Yet another dynamic and diverse place to revel at dinosaur fossils is Dinosaurland, located in Vernal, Utah. Within this huge swath of canyonland and winding rivers sits Dinosaur National Monument. The nearby Quarry Visitor’s Center Exhibit Hall boasts a 200-foot-long cliff “Wall of Bones” that reveals approximately 2,000 fossilized dinosaur bones, presented as they were found in a nearby sandbar dating from many millennia ago. Not only can you glimpse numerous dinosaur species here, but visitors are also allowed to touch these bones. Dinosaur enthusiasts flock here to view one of the few baby stegosaurus fossils ever found.
“A visit to the Utah Field House of Natural History State Park Museum, with its lifelike models of dinosaurs, is always a hit with my kids,” says Bridget Lake, travel and tourism coordinator with Uintah County, Utah. Lake especially recommends the museum’s hands-on fossil digs, numerous fossil exhibits, and observation window overlooking the fossil preparatory lab, where kids can see how dinosaur fossils are being preserved. Outdoor options are plentiful here too. “Hike the three-mile round-trip to the Dino Tracks Trail,” Lake suggests, “It ends on the backside of Red Fleet State Park, to a shoreline of dinosaur tracks. My kids love looking for the tracks and seeing how many they can find.”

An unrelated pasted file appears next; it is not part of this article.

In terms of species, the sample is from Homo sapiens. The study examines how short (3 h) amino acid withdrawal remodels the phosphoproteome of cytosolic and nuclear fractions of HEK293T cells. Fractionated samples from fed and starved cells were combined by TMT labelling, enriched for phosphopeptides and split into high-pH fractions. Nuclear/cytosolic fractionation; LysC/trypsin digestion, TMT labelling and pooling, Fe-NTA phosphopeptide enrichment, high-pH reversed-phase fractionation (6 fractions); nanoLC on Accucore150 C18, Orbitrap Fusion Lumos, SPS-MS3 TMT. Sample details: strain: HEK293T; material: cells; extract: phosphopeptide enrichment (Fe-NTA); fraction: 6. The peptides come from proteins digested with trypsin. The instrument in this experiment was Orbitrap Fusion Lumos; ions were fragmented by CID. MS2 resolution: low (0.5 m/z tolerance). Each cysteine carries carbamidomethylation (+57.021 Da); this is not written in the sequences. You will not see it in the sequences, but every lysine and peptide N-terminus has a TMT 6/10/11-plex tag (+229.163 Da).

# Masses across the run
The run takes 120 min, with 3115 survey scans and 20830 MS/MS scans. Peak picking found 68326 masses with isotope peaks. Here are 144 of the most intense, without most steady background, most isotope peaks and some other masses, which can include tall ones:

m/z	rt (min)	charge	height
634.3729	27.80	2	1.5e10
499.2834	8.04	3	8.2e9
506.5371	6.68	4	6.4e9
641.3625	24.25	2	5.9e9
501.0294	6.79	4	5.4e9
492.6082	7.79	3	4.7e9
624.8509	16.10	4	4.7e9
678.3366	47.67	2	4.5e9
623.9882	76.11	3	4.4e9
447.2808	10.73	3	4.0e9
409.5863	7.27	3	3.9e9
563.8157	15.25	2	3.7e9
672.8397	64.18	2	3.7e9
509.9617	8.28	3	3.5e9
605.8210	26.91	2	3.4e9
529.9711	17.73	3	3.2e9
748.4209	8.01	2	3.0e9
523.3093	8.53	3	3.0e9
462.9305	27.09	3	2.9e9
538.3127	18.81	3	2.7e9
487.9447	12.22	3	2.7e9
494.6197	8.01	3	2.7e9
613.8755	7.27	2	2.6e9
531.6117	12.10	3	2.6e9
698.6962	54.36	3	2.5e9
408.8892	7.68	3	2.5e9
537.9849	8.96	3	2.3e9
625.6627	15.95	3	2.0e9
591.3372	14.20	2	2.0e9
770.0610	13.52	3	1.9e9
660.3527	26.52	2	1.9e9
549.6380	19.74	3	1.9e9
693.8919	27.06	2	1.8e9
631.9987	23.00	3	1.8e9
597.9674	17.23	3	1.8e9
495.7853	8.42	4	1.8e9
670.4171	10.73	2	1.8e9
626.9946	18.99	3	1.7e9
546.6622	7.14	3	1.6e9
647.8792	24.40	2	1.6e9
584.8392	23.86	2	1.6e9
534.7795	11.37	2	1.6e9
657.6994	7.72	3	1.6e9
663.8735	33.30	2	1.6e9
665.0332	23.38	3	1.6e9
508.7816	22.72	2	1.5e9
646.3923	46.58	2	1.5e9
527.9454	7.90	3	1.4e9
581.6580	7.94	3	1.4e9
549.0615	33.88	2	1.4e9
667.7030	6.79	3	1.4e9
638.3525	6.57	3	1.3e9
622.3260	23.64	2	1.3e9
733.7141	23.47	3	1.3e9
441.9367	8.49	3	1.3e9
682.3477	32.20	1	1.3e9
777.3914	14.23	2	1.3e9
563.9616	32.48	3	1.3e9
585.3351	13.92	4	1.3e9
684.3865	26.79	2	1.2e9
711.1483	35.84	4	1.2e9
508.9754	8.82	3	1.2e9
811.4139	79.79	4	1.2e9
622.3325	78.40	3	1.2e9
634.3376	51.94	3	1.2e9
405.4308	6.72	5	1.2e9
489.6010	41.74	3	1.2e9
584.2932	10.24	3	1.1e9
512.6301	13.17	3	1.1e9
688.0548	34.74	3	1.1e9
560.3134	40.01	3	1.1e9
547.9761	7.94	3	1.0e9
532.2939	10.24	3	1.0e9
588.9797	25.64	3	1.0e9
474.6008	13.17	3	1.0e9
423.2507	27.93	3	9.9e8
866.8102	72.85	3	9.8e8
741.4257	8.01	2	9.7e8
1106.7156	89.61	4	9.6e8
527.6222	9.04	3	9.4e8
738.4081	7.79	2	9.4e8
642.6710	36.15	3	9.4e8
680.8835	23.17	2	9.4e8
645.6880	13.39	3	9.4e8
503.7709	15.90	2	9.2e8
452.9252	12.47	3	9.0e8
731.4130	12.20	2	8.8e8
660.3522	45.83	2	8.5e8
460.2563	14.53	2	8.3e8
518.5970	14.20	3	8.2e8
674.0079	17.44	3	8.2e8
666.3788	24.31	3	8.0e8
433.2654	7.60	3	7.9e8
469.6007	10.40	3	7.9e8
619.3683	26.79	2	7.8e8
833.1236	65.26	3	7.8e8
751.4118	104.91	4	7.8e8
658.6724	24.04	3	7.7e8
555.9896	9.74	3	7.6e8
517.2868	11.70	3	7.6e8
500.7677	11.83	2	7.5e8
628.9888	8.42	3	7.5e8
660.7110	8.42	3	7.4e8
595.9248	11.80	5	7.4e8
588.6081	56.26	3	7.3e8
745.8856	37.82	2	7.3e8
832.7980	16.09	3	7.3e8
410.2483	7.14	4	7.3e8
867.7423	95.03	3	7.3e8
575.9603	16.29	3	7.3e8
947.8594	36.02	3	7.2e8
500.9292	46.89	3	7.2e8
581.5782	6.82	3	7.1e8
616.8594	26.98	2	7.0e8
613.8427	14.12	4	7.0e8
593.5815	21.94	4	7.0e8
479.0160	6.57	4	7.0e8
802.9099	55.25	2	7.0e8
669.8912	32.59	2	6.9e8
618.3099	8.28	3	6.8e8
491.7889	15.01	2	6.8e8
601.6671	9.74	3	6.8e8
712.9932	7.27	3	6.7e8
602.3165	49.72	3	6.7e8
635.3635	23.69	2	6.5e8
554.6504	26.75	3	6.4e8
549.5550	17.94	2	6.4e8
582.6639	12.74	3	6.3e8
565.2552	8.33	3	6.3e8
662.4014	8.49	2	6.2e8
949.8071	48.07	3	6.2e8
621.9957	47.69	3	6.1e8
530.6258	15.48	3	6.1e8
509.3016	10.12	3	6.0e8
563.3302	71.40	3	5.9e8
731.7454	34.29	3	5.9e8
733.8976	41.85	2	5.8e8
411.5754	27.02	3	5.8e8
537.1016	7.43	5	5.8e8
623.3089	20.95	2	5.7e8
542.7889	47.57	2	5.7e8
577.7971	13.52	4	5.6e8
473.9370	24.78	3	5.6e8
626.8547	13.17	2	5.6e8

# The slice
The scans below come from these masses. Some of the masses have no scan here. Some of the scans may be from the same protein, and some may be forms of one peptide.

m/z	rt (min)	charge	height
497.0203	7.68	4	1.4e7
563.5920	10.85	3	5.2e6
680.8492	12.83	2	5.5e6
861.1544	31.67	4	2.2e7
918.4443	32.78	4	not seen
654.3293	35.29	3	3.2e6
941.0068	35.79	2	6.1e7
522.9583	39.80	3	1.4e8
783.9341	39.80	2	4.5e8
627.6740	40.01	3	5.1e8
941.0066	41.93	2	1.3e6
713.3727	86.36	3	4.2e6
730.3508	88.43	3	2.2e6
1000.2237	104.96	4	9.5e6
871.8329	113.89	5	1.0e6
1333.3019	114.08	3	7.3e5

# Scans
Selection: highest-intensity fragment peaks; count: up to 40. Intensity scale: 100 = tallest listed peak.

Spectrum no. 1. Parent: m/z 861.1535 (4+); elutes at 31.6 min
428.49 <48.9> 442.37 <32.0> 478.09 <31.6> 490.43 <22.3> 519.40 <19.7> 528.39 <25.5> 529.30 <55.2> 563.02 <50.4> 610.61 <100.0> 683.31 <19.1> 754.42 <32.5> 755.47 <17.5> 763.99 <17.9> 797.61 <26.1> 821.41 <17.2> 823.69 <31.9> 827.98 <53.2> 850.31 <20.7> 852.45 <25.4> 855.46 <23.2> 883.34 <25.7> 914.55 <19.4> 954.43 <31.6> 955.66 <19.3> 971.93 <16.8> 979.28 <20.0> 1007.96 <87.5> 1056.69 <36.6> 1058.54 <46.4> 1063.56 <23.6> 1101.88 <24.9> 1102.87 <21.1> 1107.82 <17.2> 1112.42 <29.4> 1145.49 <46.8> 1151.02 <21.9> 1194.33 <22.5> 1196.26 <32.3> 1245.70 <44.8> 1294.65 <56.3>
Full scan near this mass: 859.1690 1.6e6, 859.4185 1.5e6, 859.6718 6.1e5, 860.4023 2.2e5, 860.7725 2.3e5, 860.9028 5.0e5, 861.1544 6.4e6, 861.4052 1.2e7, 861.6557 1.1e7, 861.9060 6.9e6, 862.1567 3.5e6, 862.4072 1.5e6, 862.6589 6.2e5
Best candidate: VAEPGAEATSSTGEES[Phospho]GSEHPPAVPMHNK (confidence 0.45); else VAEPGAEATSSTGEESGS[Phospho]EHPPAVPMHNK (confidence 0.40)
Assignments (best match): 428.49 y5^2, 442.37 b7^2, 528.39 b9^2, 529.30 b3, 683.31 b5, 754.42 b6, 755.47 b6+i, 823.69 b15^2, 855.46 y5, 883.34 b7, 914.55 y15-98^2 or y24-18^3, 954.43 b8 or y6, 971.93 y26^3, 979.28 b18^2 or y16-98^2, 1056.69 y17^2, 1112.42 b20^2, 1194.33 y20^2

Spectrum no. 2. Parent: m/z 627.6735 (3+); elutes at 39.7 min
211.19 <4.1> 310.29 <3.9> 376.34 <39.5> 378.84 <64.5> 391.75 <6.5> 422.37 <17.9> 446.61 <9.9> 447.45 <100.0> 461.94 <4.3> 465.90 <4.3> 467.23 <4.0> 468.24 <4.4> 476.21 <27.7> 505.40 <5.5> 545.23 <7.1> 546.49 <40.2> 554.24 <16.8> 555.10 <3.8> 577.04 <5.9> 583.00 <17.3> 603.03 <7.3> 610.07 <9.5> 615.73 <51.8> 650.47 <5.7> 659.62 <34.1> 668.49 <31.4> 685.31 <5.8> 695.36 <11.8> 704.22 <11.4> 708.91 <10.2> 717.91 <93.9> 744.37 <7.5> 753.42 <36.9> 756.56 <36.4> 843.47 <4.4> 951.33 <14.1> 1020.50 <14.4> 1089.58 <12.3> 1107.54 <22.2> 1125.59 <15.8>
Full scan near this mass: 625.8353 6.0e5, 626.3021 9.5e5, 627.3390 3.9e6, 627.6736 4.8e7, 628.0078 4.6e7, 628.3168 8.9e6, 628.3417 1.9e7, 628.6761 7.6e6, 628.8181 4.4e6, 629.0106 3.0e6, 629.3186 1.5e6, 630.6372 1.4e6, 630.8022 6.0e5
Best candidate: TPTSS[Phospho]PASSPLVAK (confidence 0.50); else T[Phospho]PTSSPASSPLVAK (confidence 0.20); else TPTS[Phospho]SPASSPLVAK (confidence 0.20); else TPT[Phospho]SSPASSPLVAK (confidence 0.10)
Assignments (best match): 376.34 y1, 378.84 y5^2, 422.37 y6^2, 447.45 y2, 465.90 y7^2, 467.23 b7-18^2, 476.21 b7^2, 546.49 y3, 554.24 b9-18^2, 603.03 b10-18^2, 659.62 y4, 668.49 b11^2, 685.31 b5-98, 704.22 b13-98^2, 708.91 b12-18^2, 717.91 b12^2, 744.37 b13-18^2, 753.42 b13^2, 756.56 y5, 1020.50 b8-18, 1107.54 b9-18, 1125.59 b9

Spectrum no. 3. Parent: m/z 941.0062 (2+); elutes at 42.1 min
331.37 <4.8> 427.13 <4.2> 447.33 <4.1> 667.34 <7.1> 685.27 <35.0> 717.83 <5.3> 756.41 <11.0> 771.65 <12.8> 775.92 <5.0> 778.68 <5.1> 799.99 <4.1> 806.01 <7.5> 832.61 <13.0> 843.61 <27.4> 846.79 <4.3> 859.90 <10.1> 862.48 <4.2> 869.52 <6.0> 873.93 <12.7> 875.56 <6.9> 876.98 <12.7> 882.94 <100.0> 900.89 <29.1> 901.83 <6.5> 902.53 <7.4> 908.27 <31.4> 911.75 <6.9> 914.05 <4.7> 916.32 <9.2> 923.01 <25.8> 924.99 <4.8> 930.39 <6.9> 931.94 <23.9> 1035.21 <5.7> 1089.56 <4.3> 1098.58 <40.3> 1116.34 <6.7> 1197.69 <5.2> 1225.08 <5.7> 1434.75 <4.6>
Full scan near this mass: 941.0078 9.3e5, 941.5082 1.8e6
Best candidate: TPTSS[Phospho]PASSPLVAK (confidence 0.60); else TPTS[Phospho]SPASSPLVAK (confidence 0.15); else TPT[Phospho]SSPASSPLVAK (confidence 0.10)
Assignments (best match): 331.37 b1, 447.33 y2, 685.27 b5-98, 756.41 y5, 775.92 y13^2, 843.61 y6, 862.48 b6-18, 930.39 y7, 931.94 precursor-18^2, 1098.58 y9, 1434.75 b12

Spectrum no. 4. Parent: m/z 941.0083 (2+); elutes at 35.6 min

Indeed, the Southwestern and Western mountain states claim the most dinosaur fossil discovery sites in the United States—especially Colorado, Utah, and Montana. Each of these states offers some form of dinosaur tourism, whether in the form of opportunities to participate in digs, dino treks to locate tracks, or museum laboratories where one can witness scientists examining fossil bones. Ready to plan your own dinosaur discovery tour of the West? Here are a few suggestions.
*Did you know that Colorado’s state fossil is the stegosaurus?
Hike or bike Dinosaur Ridge Trail at your own pace for free, or purchase tickets for a guided bus tour or the hop-on/hop-off shuttle.
Special Events and Programs:
• Walk With a Geologist
These exclusive tours offer private access to scientists who provide insider secrets about the sites at Dinosaur Ridge.
• Dinosaur Ridge After Dark: Molding and Casting With Chocolate
This adults-only program offers a chance to learn about the molding and casting process, but with chocolate!
• Dinosaur Ridge hosts day trips and longer weekend excursions to dig sites, unique fossil and geologic areas, and even to other museums and organizations.
• “Everything Dinosaur” Talks
This 12-part free public lecture series introduces visitors to the amazing world of dinosaurs, one type at a time.
• TriceraTOTs Program
This 30- to 45-minute preschool craft and storytime program is fun for budding junior paleontologists.
• Dinosaur summer camps for children ages six to 13
These week-long day camps are designed to nurture excitement and wonder for science, art, and the outdoors.